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J Transl Med. 2015 Sep 17;13:306. doi: 10.1186/s12967-015-0667-x.

Genomic profiling of a Hepatocyte growth factor-dependent signature for MET-targeted therapy in glioblastoma.

Author information

1
Molecular Oncogenesis and Targeted Therapy, Laboratory of Molecular Oncology, Van Andel Research Institute, 333 Bostwick AVE NE, Grand Rapids, MI, 49503, USA. jennifer.johnson@vai.org.
2
Laboratory of Molecular Oncology, Van Andel Research Institute, Grand Rapids, MI, USA. jennifer.johnson@vai.org.
3
Department of Transfusion Medicine, Infectious Disease and Immunogenetics Section, Clinical Center, Trans-National Institutes of Health Center for Human Immunology, National Institutes of Health, Bethesda, MD, USA. asciertoml@jhu.edu.
4
Department of Oncology, Johns Hopkins University, Baltimore, MD, USA. asciertoml@jhu.edu.
5
Departments of Neurosurgery and Oncology, Karmanos Cancer Institute, Wayne State University, Detroit, MI, USA. smittal@med.wayne.edu.
6
Vertex Pharmaceutical Inc., Boston, MA, USA. david_newsone@vrtx.com.
7
Molecular Oncogenesis and Targeted Therapy, Laboratory of Molecular Oncology, Van Andel Research Institute, 333 Bostwick AVE NE, Grand Rapids, MI, 49503, USA. liang.kang@vai.org.
8
Laboratory of Molecular Oncology, Van Andel Research Institute, Grand Rapids, MI, USA. liang.kang@vai.org.
9
Woodland Pharmaceuticals, Shrewsbury, MA, USA. mbriggs@woodlandpharma.com.
10
Vertex Pharmaceutical Inc., Boston, MA, USA. kirk_tanner@vrtx.com.
11
Department of Transfusion Medicine, Infectious Disease and Immunogenetics Section, Clinical Center, Trans-National Institutes of Health Center for Human Immunology, National Institutes of Health, Bethesda, MD, USA. fmarincola@sidra.org.
12
Research Branch, Sidra Medical and Research Center, Doha, Qatar. fmarincola@sidra.org.
13
Translational Genomics Research Institute, Phoenix, AZ, USA. mberens@tgen.org.
14
Laboratory of Molecular Oncology, Van Andel Research Institute, Grand Rapids, MI, USA. george.vandewoude@vai.org.
15
Molecular Oncogenesis and Targeted Therapy, Laboratory of Molecular Oncology, Van Andel Research Institute, 333 Bostwick AVE NE, Grand Rapids, MI, 49503, USA. qian.xie@vai.org.

Abstract

BACKGROUND:

Constitutive MET signaling promotes invasiveness in most primary and recurrent GBM. However, deployment of available MET-targeting agents is confounded by lack of effective biomarkers for selecting suitable patients for treatment. Because endogenous HGF overexpression often causes autocrine MET activation, and also indicates sensitivity to MET inhibitors, we investigated whether it drives the expression of distinct genes which could serve as a signature indicating vulnerability to MET-targeted therapy in GBM.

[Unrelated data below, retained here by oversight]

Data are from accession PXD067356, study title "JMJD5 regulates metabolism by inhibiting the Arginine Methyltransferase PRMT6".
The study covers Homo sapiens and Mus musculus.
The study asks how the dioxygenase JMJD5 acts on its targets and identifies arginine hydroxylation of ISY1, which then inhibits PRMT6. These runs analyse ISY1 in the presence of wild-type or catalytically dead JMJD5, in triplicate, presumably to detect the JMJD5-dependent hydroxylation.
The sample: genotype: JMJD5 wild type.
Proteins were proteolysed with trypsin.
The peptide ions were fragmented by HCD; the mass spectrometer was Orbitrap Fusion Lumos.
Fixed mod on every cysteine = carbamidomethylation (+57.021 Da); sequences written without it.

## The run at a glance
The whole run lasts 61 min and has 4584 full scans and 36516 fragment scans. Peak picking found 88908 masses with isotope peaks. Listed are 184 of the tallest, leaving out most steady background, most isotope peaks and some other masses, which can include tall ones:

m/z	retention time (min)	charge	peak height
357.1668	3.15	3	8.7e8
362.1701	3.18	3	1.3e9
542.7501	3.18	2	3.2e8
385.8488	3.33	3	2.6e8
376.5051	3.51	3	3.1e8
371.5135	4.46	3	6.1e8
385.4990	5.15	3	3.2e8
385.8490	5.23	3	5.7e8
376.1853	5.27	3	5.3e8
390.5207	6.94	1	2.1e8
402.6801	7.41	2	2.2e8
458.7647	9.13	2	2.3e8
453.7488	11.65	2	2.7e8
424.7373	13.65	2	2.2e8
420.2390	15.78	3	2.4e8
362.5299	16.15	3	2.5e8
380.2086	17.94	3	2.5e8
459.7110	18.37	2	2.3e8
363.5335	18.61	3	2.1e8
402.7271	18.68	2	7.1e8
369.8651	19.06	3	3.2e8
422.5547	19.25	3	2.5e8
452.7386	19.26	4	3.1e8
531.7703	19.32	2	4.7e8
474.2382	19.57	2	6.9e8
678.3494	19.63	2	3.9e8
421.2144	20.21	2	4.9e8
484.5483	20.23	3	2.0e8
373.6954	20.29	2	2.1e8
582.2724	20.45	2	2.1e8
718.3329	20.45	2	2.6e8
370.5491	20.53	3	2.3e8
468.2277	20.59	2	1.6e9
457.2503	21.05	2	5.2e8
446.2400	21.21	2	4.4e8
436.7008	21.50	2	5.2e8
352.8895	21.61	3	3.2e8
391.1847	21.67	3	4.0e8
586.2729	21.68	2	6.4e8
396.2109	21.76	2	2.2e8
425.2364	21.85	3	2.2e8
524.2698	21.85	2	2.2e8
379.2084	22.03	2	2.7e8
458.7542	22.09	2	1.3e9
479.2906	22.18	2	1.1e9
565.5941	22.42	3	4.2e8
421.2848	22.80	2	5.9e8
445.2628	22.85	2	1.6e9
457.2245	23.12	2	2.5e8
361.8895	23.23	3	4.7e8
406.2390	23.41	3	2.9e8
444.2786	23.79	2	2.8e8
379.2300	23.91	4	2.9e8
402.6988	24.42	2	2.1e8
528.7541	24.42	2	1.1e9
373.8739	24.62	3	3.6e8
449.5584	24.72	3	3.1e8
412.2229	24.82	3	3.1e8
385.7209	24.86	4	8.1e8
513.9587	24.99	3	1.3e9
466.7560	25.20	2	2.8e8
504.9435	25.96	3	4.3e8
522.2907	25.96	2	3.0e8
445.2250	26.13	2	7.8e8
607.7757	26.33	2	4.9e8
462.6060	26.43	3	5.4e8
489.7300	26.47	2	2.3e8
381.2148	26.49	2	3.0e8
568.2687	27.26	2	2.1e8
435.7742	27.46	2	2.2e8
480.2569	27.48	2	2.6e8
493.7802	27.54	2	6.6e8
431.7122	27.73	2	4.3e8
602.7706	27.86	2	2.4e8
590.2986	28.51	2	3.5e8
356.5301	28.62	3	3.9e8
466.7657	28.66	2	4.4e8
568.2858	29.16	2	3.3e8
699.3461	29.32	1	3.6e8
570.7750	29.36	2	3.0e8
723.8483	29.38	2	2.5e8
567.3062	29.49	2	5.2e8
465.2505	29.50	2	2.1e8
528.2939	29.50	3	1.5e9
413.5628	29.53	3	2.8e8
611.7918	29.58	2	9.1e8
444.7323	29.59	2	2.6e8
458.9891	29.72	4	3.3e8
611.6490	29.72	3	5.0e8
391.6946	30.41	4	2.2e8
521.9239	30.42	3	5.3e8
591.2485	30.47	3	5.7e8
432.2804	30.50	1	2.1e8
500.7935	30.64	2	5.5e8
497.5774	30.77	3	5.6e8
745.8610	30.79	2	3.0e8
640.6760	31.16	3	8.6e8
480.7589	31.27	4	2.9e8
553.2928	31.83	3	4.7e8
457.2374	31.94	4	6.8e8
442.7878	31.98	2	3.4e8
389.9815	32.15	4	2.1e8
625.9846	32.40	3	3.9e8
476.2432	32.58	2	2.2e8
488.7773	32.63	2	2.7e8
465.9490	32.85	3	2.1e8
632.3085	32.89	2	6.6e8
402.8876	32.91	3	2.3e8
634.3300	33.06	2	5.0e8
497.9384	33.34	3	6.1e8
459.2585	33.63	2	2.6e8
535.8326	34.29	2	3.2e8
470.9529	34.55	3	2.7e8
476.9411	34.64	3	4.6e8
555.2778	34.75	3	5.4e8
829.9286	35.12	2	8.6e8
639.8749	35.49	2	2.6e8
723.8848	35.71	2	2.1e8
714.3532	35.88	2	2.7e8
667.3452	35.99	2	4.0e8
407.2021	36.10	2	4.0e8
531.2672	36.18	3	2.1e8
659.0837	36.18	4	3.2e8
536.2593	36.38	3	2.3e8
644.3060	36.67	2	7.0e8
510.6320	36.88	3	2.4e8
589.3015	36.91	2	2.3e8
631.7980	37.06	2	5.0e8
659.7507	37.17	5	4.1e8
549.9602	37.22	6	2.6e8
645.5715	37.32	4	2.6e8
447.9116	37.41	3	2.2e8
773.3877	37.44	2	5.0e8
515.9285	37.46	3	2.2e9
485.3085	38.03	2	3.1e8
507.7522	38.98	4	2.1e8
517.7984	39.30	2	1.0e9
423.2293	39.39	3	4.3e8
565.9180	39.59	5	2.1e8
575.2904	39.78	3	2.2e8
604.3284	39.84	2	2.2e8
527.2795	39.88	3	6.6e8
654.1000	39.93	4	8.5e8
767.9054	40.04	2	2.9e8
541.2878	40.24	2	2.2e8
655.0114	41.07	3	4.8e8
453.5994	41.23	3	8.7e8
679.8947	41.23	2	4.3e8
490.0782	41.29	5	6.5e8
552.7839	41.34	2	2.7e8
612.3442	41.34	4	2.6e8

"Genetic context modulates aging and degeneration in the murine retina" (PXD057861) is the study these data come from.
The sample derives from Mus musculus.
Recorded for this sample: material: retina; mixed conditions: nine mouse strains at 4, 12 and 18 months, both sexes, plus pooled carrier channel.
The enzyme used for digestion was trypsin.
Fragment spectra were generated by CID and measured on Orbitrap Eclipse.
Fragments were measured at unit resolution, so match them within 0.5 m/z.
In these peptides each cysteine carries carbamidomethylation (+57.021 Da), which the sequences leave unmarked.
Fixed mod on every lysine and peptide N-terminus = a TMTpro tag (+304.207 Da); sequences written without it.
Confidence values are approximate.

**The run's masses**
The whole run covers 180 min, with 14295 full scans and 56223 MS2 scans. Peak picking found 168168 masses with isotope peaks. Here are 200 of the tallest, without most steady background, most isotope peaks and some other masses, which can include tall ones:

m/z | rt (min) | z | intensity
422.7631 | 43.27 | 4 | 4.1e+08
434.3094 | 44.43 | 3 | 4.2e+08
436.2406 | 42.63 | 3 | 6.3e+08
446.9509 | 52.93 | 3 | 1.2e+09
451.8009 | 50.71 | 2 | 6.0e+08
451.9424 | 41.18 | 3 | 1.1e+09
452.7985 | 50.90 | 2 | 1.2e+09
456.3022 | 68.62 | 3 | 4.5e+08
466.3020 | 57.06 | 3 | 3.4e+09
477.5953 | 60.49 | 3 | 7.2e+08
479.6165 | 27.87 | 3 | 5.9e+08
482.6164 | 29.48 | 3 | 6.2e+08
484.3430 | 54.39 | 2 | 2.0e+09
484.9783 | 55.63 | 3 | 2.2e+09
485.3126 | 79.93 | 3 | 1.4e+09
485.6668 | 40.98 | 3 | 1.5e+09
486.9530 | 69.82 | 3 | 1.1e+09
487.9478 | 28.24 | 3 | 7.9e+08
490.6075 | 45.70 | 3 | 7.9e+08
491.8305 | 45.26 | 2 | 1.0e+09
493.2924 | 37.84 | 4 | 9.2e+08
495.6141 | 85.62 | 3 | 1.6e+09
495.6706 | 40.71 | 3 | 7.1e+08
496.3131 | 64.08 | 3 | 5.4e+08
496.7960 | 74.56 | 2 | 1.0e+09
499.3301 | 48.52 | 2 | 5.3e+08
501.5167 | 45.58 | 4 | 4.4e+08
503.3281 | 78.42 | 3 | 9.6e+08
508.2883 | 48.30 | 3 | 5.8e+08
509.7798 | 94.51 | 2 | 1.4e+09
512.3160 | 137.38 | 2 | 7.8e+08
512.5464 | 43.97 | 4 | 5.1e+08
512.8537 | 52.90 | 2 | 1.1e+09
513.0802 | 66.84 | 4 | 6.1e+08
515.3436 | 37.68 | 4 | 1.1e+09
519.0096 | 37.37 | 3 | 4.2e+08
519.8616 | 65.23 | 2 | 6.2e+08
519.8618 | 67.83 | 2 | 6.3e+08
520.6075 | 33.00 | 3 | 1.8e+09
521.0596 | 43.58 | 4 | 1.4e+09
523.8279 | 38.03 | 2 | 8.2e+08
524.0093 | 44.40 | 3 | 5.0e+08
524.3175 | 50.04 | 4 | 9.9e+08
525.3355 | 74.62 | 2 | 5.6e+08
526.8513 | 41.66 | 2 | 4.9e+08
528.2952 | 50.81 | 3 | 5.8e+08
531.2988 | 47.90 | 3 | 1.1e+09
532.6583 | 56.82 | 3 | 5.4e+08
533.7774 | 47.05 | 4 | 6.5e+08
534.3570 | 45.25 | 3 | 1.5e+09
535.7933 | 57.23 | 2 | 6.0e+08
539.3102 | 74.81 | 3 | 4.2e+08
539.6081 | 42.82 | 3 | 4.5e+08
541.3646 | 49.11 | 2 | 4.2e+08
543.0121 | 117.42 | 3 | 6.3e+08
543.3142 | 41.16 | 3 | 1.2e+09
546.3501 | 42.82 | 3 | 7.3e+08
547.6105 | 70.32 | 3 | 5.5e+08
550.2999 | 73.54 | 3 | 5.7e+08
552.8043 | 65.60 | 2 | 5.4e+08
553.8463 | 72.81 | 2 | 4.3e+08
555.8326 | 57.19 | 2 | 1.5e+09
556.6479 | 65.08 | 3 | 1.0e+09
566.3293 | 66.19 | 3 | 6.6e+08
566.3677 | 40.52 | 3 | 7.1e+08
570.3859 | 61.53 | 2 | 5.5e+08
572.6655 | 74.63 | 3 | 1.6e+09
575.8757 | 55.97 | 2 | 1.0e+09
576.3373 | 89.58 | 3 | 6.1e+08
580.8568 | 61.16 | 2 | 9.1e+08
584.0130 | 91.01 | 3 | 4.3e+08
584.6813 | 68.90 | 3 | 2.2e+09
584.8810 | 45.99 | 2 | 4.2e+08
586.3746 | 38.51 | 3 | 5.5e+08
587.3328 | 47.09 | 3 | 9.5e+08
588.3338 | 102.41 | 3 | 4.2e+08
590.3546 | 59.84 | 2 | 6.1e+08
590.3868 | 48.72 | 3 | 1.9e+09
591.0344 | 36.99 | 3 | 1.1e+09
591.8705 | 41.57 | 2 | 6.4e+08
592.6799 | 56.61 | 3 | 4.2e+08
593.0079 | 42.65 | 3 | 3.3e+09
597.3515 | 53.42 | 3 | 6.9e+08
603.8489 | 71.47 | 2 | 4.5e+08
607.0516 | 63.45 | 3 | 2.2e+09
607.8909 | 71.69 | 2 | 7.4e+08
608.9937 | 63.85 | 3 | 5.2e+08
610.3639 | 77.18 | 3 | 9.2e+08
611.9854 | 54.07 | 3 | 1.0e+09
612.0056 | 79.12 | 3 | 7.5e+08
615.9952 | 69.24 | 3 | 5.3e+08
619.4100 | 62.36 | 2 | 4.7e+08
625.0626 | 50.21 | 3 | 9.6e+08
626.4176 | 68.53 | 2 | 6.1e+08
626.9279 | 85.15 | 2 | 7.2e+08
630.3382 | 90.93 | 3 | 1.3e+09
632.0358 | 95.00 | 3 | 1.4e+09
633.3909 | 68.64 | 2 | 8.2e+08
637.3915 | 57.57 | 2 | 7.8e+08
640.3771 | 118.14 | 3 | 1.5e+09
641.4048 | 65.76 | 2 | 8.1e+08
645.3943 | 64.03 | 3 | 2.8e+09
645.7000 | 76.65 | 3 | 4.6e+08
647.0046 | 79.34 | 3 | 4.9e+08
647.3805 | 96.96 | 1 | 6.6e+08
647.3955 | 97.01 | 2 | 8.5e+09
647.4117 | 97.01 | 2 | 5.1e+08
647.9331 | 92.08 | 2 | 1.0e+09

METHODS:

Interrogation of genomic data from TCGA GBM (Student's t test, GBM patients with high and low HGF expression, p ≤ 0.00001) referenced against patient-derived xenograft (PDX) models (Student's t test, sensitive vs. insensitive models, p ≤ 0.005) was used to identify the HGF-dependent signature. Genomic analysis of GBM xenograft models using both human and mouse gene expression microarrays (Student's t test, treated vs. vehicle tumors, p ≤ 0.01) were performed to elucidate the tumor and microenvironment cross talk. A PDX model with EGFR(amp) was tested for MET activation as a mechanism of erlotinib resistance.

RESULTS:

We identified a group of 20 genes highly associated with HGF overexpression in GBM and were up- or down-regulated only in tumors sensitive to MET inhibitor. The MET inhibitors regulate tumor (human) and host (mouse) cells within the tumor via distinct molecular processes, but overall impede tumor growth by inhibiting cell cycle progression. EGFR (amp) tumors undergo erlotinib resistance responded to a combination of MET and EGFR inhibitors.

CONCLUSIONS:

Combining TCGA primary tumor datasets (human) and xenograft tumor model datasets (human tumor grown in mice) using therapeutic efficacy as an endpoint may serve as a useful approach to discover and develop molecular signatures as therapeutic biomarkers for targeted therapy. The HGF dependent signature may serve as a candidate predictive signature for patient enrollment in clinical trials using MET inhibitors. Human and mouse microarrays maybe used to dissect the tumor-host interactions. Targeting MET in EGFR (amp) GBM may delay the acquired resistance developed during treatment with erlotinib.

PMID:
26381735
PMCID:
PMC4574608
DOI:
10.1186/s12967-015-0667-x
[Indexed for MEDLINE]
Free PMC Article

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